Street and Shelter

In lieu of gifts, my roommate/sister and I used to host a Sunday brunch in early December for our closest and dearest friends. My roommate/sister and I are from a large family; we only know how to cook and host for at least eight people who will likely have seconds. So, at the end of brunch, we still had plenty of the quarter ham from Honeybaked.

So we decided that it would be nice to make ham sandwiches and give them to homeless people. The same afternoon, we bought four loaves of bread, mayo, and sandwich bag from the 99 Cent Store and started our assembly line. Since I worked closer to Downtown L.A., I was charged with distributing the sandwiches.

As soon as I left work that Monday, I headed to Skid Row, towards the Toy District, near 4th and San Pedro. I drove and looked for cardboard boxes and camps usually set up along the sidewalks. I drove further east near Gladys Park, then near the alleys. I didn’t see a lot of people. I thought that it was because it was dark and rainy; maybe they were at the shelters already. I found a lit and populated area and parked my car. I proceeded to walk and just asked people if they wanted a sandwich. Most of them ignored. I had three bags of sandwiches and I really just wanted to get rid of them. After awhile, I stopped asking and just gave whoever will look at me two or three and left one or two next to people under cardboard boxes. I had one bag left and decided to go to another area. At that point, it was well after 6:00 p.m.

As I drove around, I saw an amazing but incredibly sad scene. Homeless people emerged from the alleys and from behind large trucks, trees, and benches. They began to set up camp in front of the stores. I then realized that I didn’t see as many homeless people when I first arrived because they could not be in front of the stores. Once the stores were closed, they were able to lay down their shelter for the evening. Sadly, I only had one bag of sandwiches at that point. I left the area feeling helpless. I had to say ‘no’ and they still said ‘thank you’ for the thought. Others still asked me how my day was and tried to carry a conversation. I didn’t know what to do . I didn’t know how to make it better.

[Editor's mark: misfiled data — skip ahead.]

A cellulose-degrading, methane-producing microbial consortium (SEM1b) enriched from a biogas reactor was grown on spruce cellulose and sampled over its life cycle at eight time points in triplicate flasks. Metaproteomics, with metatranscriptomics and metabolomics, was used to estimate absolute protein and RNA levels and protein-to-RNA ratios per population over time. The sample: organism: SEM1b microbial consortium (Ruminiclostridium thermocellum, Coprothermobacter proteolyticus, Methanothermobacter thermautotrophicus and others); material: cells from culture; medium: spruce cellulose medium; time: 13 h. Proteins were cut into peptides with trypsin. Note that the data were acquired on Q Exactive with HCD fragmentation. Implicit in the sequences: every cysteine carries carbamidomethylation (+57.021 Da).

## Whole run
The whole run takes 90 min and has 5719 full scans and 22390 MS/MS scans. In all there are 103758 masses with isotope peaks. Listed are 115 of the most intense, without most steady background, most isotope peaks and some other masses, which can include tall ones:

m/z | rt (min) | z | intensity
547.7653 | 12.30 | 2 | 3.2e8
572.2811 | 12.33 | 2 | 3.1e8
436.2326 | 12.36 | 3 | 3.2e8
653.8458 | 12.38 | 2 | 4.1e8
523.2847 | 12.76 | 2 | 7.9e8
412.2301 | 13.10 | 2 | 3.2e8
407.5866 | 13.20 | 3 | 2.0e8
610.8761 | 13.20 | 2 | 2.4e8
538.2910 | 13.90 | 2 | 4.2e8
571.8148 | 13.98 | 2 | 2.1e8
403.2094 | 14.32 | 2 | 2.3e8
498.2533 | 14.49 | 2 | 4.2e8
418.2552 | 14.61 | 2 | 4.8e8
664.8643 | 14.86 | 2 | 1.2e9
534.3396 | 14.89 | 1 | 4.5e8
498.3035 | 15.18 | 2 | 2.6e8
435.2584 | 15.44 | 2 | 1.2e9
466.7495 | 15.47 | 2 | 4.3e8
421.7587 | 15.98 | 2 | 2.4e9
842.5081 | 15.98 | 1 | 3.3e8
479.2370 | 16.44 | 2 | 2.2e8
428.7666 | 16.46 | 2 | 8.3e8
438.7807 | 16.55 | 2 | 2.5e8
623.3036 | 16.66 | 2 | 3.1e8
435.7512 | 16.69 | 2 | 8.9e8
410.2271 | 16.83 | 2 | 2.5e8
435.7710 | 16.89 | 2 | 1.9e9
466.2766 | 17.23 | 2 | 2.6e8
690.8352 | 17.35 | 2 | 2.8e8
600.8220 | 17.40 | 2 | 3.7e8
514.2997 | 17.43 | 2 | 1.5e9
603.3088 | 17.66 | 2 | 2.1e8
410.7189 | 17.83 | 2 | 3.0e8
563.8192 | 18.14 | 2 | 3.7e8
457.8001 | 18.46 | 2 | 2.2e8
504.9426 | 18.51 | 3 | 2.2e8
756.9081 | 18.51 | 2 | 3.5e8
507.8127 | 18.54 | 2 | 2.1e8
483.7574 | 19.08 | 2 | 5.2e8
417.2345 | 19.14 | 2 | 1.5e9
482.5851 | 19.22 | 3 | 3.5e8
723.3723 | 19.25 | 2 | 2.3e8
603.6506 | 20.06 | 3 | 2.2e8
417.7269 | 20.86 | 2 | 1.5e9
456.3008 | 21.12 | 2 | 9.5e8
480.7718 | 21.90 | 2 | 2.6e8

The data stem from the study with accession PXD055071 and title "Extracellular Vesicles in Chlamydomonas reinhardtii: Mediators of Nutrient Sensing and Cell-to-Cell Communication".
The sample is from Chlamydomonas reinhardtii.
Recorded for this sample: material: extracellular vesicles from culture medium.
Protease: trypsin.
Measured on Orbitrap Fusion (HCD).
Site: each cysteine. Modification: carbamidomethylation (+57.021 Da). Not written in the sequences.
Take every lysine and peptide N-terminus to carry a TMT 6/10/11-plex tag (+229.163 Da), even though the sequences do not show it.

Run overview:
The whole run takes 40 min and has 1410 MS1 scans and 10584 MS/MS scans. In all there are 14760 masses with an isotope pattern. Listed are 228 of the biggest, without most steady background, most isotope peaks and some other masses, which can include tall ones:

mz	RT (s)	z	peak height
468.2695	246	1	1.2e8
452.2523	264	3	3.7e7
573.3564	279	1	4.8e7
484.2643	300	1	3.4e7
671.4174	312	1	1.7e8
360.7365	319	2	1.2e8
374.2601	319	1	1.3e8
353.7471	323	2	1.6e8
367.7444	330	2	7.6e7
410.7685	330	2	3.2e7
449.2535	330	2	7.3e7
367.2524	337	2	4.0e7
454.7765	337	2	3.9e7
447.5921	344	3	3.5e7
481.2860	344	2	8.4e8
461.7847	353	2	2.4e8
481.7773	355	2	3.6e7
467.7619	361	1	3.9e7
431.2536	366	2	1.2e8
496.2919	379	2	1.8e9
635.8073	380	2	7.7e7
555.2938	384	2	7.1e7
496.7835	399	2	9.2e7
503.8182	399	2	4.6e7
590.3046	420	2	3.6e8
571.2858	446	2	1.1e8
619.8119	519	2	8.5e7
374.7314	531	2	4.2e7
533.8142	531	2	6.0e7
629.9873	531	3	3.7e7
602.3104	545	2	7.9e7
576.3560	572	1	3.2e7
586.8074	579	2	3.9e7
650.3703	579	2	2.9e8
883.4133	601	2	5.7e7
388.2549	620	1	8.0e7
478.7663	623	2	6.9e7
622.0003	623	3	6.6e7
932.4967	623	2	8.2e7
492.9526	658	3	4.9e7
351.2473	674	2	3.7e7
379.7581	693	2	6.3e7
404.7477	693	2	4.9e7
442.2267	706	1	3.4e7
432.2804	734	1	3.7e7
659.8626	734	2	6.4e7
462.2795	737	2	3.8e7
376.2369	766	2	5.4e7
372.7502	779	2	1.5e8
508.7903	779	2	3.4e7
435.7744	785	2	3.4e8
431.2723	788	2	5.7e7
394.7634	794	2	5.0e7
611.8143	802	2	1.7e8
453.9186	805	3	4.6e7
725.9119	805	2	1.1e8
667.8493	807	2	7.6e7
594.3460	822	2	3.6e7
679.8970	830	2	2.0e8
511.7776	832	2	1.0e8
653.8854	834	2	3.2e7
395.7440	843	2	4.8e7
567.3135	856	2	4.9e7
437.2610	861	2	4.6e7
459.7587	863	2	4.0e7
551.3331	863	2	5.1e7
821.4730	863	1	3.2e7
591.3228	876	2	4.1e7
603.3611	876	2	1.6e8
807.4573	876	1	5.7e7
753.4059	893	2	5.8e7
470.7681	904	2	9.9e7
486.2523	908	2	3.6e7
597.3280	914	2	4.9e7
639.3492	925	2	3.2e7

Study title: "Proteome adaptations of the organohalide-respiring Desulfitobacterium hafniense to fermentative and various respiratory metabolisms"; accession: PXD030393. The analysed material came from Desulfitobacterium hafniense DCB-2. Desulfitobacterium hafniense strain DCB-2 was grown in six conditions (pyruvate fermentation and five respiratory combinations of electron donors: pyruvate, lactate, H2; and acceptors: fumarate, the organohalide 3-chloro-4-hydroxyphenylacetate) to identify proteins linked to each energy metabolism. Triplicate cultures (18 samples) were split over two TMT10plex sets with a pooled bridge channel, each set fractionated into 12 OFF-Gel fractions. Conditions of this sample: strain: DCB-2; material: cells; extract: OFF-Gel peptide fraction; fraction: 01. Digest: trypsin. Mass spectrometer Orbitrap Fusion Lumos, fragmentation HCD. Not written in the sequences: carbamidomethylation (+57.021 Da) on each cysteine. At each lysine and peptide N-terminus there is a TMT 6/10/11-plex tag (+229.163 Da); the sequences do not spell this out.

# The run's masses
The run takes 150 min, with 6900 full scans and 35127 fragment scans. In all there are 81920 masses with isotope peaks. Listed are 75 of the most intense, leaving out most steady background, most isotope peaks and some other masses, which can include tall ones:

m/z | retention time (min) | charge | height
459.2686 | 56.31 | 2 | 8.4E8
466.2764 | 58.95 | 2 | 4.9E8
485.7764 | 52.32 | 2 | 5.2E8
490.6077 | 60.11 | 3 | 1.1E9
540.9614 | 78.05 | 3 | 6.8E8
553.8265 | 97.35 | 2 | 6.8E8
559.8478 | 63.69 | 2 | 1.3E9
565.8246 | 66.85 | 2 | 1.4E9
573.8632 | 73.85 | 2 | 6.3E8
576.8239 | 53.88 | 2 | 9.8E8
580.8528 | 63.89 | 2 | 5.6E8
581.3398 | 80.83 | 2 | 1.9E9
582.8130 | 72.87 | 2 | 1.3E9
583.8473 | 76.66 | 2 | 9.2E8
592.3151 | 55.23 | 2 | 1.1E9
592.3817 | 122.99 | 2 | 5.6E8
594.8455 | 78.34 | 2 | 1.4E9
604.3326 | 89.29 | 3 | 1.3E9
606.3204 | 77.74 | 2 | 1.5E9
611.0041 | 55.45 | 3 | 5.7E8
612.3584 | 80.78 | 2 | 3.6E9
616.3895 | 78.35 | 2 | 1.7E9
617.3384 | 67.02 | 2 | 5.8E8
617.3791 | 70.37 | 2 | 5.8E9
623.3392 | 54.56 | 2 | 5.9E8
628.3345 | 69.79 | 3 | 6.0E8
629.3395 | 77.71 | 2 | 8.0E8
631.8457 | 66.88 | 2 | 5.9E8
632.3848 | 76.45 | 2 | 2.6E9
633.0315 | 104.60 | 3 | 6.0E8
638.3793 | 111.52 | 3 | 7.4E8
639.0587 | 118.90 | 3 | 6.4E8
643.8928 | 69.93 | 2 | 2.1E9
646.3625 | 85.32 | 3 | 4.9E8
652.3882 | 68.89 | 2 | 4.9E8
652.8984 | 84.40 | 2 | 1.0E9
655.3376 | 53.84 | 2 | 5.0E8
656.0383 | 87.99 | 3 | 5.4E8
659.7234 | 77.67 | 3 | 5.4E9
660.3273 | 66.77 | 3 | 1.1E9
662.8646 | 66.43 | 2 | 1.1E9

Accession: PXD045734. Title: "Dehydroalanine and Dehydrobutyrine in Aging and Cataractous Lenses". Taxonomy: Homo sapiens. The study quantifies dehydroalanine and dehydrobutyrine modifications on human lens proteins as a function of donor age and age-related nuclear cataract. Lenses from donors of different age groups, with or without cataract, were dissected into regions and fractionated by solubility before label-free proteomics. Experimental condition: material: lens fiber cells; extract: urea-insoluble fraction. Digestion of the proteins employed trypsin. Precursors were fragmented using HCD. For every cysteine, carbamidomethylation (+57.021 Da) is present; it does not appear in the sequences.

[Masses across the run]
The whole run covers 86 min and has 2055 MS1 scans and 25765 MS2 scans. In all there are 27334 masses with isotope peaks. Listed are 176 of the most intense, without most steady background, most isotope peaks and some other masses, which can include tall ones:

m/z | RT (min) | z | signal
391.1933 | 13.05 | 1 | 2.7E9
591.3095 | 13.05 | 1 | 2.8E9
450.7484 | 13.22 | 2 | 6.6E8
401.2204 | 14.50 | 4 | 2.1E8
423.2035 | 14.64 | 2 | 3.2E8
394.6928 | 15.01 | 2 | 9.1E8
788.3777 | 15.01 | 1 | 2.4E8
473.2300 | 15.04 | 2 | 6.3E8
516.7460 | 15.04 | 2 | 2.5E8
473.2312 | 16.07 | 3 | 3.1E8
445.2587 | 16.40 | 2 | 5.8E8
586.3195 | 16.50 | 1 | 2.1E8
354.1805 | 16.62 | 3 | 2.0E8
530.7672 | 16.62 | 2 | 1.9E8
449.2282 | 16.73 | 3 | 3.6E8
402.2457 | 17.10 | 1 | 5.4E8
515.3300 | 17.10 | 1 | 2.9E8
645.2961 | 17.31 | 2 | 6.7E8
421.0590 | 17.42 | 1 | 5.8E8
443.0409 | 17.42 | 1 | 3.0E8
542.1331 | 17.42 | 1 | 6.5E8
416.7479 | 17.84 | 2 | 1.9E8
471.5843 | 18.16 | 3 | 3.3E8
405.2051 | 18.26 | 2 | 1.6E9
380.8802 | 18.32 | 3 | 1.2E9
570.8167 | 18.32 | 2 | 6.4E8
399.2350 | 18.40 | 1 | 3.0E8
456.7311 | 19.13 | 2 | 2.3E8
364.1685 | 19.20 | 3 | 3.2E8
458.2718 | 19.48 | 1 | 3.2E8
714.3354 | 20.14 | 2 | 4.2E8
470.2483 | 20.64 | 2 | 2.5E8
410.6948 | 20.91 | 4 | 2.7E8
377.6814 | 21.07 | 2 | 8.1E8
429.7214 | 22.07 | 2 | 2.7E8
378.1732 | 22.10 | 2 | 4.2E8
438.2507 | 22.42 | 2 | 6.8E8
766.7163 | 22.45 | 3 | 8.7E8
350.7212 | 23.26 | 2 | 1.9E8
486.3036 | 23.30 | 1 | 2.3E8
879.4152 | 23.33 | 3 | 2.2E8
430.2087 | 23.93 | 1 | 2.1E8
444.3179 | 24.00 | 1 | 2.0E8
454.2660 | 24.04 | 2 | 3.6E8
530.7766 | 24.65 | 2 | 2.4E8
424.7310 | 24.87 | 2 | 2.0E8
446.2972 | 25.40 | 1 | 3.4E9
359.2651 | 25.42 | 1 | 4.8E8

Many, many friends have asked me why I didn’t just go one of the many shelters and give them the sandwiches to distribute– both for ease and safety reasons. Honestly, I did not think about it. My sister/roommate and I just thought, “hey, we have sandwiches, let’s give them away to people who might want them.” That was as much planning as we did. We just didn’t want to waste any food.

In retrospect, the experience was an awakening and made me think about intentions when we volunteer and the safety in numbers. I have volunteered in homeless shelters numerous times and have rallied alongside homeless people for various rights. But on those occasions, I was part of a group; homeless people were part of a group. Homelessness people were part of a demographic; they were not individuals. There was no emotional connection. They were a cause.

I wonder how many of us have volunteered at a homeless shelter, but avoid looking at a homeless person when we see them in the street or freeway on/off ramp.

We may not be able to help them all, but we should at least look at them in the eye, acknowledge their presence, and recognize their humanity.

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